David Cameron 180Prime Minister David Cameron has pledged to improve the "paucity of opportunity" facing many families with a series of social reforms to include better mental health services and mentoring schemes.

As part of an "all-out assault on poverty", the PM promised to flatten 'sink estates', help families save, provide better services for teenagers with anorexia and create more funding for parenting classes.

Setting out what he called a "lifecycle approach" in a speech at the headquarters of charity Family Action in north London, Cameron said that while material poverty continues to affect many, "paucity of opportunity" was now a major issue for British society.

Reforms will focus on four key areas - family life and early years; education; equal opportunity; and treatable problems such as mental health and addiction.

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Really make the difference
He said: "This is what I would call a life-cycle approach - one that takes people from their earliest years, through schooling to adolescence and their adult life.

"I believe that if you take the right action in each of these four areas ... we can make a significant impact on poverty and disadvantage in our country. Supportive families are the best anti-poverty measure ever invente ... and we will bring forward a help-to-save scheme to help those [families] on low incomes to build up a rainy day fund."

Going on to give details of the boost for mentoring, the Convservative leader said CapGemini UK chairwoman Christine Hodgson and the Careers and Enterprise Company would lead a new campaign to encourage role models to share their experiences.

"Many people can look back at their younger selves and point to someone - perhaps a parent or teacher, a sports coach, or their first boss - and say 'that's the person who found my passion," he added.

"They're the ones who made the difference'. But if you haven't ever had someone in your life who really believes in you - who sees your potential and helps bring it to the fore - the sands of time can drain away, and your talents can remain hidden."

Frank and open discussion on mental health
Switching to mental health, the Prime Minister urged "a far more mature approach" about this.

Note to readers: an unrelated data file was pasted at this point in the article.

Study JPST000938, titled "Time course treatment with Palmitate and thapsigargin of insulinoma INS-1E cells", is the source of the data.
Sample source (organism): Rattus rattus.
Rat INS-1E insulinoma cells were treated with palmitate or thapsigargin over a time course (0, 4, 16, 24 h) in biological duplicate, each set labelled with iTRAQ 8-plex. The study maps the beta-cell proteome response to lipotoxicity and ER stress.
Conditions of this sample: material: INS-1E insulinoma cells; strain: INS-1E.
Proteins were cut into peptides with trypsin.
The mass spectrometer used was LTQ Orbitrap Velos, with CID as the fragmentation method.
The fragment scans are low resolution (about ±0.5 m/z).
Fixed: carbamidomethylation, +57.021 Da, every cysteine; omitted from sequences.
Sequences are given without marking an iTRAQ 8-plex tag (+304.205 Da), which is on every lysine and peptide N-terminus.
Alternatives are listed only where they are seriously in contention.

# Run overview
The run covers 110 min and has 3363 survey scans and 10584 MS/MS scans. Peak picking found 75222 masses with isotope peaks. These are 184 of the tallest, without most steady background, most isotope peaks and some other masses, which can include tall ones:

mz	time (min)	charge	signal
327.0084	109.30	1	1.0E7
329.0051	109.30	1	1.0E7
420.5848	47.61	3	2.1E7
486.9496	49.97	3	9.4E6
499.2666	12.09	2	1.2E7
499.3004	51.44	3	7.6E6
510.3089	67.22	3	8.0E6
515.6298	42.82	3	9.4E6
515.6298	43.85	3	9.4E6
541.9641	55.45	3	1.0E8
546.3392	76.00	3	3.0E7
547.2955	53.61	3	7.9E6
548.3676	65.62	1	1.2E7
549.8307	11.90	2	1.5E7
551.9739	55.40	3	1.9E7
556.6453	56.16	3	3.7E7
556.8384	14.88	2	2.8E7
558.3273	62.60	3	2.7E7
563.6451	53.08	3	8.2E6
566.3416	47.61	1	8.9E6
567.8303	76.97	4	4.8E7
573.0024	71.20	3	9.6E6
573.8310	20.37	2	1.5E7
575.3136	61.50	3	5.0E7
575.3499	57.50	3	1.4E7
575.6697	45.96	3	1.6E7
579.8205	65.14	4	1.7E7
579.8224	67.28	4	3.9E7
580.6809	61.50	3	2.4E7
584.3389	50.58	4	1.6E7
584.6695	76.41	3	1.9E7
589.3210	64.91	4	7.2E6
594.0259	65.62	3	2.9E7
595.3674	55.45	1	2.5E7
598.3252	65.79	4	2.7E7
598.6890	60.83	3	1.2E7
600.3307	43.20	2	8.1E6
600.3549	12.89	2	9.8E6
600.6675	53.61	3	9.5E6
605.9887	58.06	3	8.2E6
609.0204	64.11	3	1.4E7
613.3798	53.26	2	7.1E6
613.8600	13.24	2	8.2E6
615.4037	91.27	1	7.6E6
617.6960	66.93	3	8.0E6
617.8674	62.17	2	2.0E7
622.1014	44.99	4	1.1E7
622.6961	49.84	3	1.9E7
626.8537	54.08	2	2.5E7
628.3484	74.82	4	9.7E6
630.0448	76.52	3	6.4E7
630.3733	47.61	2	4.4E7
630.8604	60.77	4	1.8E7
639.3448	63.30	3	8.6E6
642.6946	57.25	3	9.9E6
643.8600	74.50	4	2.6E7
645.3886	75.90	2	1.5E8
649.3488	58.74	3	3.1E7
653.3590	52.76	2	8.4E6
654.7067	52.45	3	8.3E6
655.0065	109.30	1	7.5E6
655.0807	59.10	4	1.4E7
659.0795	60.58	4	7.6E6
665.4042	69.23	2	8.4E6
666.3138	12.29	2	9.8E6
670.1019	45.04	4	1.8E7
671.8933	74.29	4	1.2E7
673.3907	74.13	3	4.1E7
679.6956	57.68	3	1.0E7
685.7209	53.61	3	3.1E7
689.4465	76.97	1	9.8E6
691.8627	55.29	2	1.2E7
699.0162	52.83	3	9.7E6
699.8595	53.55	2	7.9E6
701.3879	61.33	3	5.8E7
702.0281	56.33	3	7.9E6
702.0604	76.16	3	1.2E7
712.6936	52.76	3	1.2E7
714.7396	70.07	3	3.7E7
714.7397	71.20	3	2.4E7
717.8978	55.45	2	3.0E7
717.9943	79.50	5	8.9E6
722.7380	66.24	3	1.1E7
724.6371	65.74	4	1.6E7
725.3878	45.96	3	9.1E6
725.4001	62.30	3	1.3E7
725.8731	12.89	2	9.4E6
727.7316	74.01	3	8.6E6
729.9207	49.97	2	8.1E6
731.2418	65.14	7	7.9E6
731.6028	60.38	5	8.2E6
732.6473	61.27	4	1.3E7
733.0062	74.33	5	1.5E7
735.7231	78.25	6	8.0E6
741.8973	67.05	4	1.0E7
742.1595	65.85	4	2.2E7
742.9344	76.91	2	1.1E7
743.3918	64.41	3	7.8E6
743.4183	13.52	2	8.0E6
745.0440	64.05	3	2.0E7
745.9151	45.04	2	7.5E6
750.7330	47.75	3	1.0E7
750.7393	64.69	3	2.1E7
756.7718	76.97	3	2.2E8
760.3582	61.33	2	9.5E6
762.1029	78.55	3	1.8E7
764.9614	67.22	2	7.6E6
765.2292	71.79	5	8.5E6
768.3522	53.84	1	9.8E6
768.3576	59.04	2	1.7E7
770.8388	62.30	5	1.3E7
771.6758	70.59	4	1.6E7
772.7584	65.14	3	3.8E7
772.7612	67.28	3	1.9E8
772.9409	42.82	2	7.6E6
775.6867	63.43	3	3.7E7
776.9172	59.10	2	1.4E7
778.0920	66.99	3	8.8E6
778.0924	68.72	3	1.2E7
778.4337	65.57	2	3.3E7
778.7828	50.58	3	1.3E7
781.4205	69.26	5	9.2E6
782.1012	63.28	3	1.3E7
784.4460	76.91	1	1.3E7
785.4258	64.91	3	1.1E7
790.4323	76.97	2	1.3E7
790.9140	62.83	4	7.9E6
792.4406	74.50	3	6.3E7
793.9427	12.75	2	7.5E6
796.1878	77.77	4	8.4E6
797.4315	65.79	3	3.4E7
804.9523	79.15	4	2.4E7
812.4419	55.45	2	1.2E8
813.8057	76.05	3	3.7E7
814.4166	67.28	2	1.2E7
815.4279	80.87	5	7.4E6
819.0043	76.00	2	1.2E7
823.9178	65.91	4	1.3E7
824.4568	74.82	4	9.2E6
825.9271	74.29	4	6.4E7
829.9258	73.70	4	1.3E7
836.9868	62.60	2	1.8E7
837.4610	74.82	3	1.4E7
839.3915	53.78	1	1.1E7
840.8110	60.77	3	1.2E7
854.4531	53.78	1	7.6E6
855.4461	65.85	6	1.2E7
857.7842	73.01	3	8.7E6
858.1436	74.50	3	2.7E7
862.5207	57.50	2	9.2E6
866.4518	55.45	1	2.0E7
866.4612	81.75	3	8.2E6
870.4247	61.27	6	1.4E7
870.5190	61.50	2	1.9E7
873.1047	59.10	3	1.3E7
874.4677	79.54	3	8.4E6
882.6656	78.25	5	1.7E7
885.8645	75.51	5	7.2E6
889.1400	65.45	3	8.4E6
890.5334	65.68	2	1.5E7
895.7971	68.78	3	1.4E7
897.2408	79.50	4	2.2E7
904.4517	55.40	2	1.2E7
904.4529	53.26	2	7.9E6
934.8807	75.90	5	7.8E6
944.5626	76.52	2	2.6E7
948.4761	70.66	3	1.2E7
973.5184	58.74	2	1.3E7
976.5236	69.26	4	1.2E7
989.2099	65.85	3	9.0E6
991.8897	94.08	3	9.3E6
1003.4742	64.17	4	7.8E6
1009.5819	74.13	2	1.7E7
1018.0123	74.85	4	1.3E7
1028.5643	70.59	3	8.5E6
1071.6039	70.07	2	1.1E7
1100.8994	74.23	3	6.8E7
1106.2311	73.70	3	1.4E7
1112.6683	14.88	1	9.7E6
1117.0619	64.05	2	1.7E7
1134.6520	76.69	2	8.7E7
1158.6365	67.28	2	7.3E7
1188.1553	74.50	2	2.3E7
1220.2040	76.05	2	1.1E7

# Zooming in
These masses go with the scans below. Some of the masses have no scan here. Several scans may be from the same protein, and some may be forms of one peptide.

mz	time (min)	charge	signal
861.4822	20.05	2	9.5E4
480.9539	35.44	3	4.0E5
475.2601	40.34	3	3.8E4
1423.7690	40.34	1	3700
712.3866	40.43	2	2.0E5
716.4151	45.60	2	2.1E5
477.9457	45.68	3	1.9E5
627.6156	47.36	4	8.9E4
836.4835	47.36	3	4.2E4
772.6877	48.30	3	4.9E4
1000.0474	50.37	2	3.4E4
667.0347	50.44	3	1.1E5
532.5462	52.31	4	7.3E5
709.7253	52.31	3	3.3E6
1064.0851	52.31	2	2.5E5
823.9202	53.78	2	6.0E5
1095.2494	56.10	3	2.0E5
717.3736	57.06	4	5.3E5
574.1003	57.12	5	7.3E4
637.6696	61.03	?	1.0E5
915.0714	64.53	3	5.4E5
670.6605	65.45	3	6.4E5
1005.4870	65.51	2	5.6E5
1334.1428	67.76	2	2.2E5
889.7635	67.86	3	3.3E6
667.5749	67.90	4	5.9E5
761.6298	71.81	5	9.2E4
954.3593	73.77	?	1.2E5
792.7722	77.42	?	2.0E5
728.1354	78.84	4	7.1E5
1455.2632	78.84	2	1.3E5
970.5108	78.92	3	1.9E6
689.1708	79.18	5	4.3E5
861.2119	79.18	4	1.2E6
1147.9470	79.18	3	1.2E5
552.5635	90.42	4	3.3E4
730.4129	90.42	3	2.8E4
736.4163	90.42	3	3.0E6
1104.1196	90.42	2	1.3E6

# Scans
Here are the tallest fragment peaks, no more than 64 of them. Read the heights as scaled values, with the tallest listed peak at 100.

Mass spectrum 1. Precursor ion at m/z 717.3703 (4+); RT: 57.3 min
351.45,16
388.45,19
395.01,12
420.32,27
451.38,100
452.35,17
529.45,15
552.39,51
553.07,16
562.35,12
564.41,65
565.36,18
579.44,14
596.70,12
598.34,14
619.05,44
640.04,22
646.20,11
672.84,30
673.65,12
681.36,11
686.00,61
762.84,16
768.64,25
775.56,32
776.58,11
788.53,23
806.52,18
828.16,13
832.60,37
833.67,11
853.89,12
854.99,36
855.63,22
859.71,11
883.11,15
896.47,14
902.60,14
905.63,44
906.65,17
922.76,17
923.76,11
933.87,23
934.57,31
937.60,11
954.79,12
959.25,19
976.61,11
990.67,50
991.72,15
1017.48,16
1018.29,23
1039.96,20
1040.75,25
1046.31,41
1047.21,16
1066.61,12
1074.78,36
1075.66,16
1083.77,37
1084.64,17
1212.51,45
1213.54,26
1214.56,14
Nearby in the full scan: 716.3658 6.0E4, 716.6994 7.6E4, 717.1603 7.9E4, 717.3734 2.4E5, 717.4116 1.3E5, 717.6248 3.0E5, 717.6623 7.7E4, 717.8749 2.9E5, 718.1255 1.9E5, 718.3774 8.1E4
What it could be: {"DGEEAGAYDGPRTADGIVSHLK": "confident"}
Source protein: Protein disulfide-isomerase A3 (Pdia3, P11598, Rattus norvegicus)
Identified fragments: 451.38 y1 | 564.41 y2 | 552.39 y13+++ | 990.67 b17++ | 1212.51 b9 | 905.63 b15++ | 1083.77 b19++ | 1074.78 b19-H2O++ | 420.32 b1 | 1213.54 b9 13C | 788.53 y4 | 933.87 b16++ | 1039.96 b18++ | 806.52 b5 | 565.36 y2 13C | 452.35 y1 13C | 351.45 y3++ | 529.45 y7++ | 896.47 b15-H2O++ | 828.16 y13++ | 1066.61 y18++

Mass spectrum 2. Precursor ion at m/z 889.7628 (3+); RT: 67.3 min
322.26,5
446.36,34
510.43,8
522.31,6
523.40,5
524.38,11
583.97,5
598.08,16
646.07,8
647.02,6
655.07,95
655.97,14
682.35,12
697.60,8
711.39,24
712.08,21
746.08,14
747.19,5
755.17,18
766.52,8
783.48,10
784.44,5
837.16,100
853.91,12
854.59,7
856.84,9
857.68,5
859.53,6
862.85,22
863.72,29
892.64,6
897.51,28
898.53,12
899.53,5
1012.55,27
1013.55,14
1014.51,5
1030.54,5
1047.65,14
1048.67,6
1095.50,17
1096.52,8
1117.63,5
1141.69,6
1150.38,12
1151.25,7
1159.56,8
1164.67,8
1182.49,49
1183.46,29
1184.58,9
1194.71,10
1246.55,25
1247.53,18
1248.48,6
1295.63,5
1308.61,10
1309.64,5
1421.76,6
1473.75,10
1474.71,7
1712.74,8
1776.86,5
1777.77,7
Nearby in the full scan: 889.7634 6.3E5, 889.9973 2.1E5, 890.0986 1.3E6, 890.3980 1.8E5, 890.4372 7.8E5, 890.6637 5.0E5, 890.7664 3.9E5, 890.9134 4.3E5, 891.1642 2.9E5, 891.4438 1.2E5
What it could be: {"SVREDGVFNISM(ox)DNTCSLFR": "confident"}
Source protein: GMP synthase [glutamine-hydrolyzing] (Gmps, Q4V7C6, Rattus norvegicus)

"There should be less hushed tones, less whispering; more frank and open discussion on mental health. We need to take away that shame, that embarrassment, let people know that they're not in this alone, that when the clouds descend, they don't have to suffer silently. I want us to be able to say to anyone who is struggling, 'talk to someone, ask your doctor for help and we will always be there to support you'."

The specific measures on mental health, which will apply in England only, include:
- £290m up to 2020 to give 30,000 more women each year access to specialist mental health care before and after giving birth, including through classes
- £247m over the next five years so that every hospital has mental services in their Accident and Emergency unit
- A new waiting time target for teenagers with eating disorders, which will track the number of patients being seen within a month of being referred
- A target that at least half of people experiencing psychosis for the first time should be treated within two weeks.

Find out more: Cameron to outline plans for extra support for people with mental ill health (Mental Health Today)

'Sea-change in response'
Commenting on the announcements, Sarah Brennan, CEO of YoungMinds, added: “This is the first announcement of its kind from a Prime Minister, and YoungMinds is delighted with government recognition of the importance of good mental health and swift access to care. This announcement, along with implementing the rest of the Future in Mind strategy, signals the sea-change needed in our response to the thousands of young people who are experiencing extreme distress every day. Prevention, early intervention and treatment for mental health problems should be a given for every single child or young person who need them.”

However Lib Dem spokesman Norman Lamb, who was a health minister during the coalition government, said the PM's plans "fell well short" of the ambitions set out by his party and the Conservatives in 2014.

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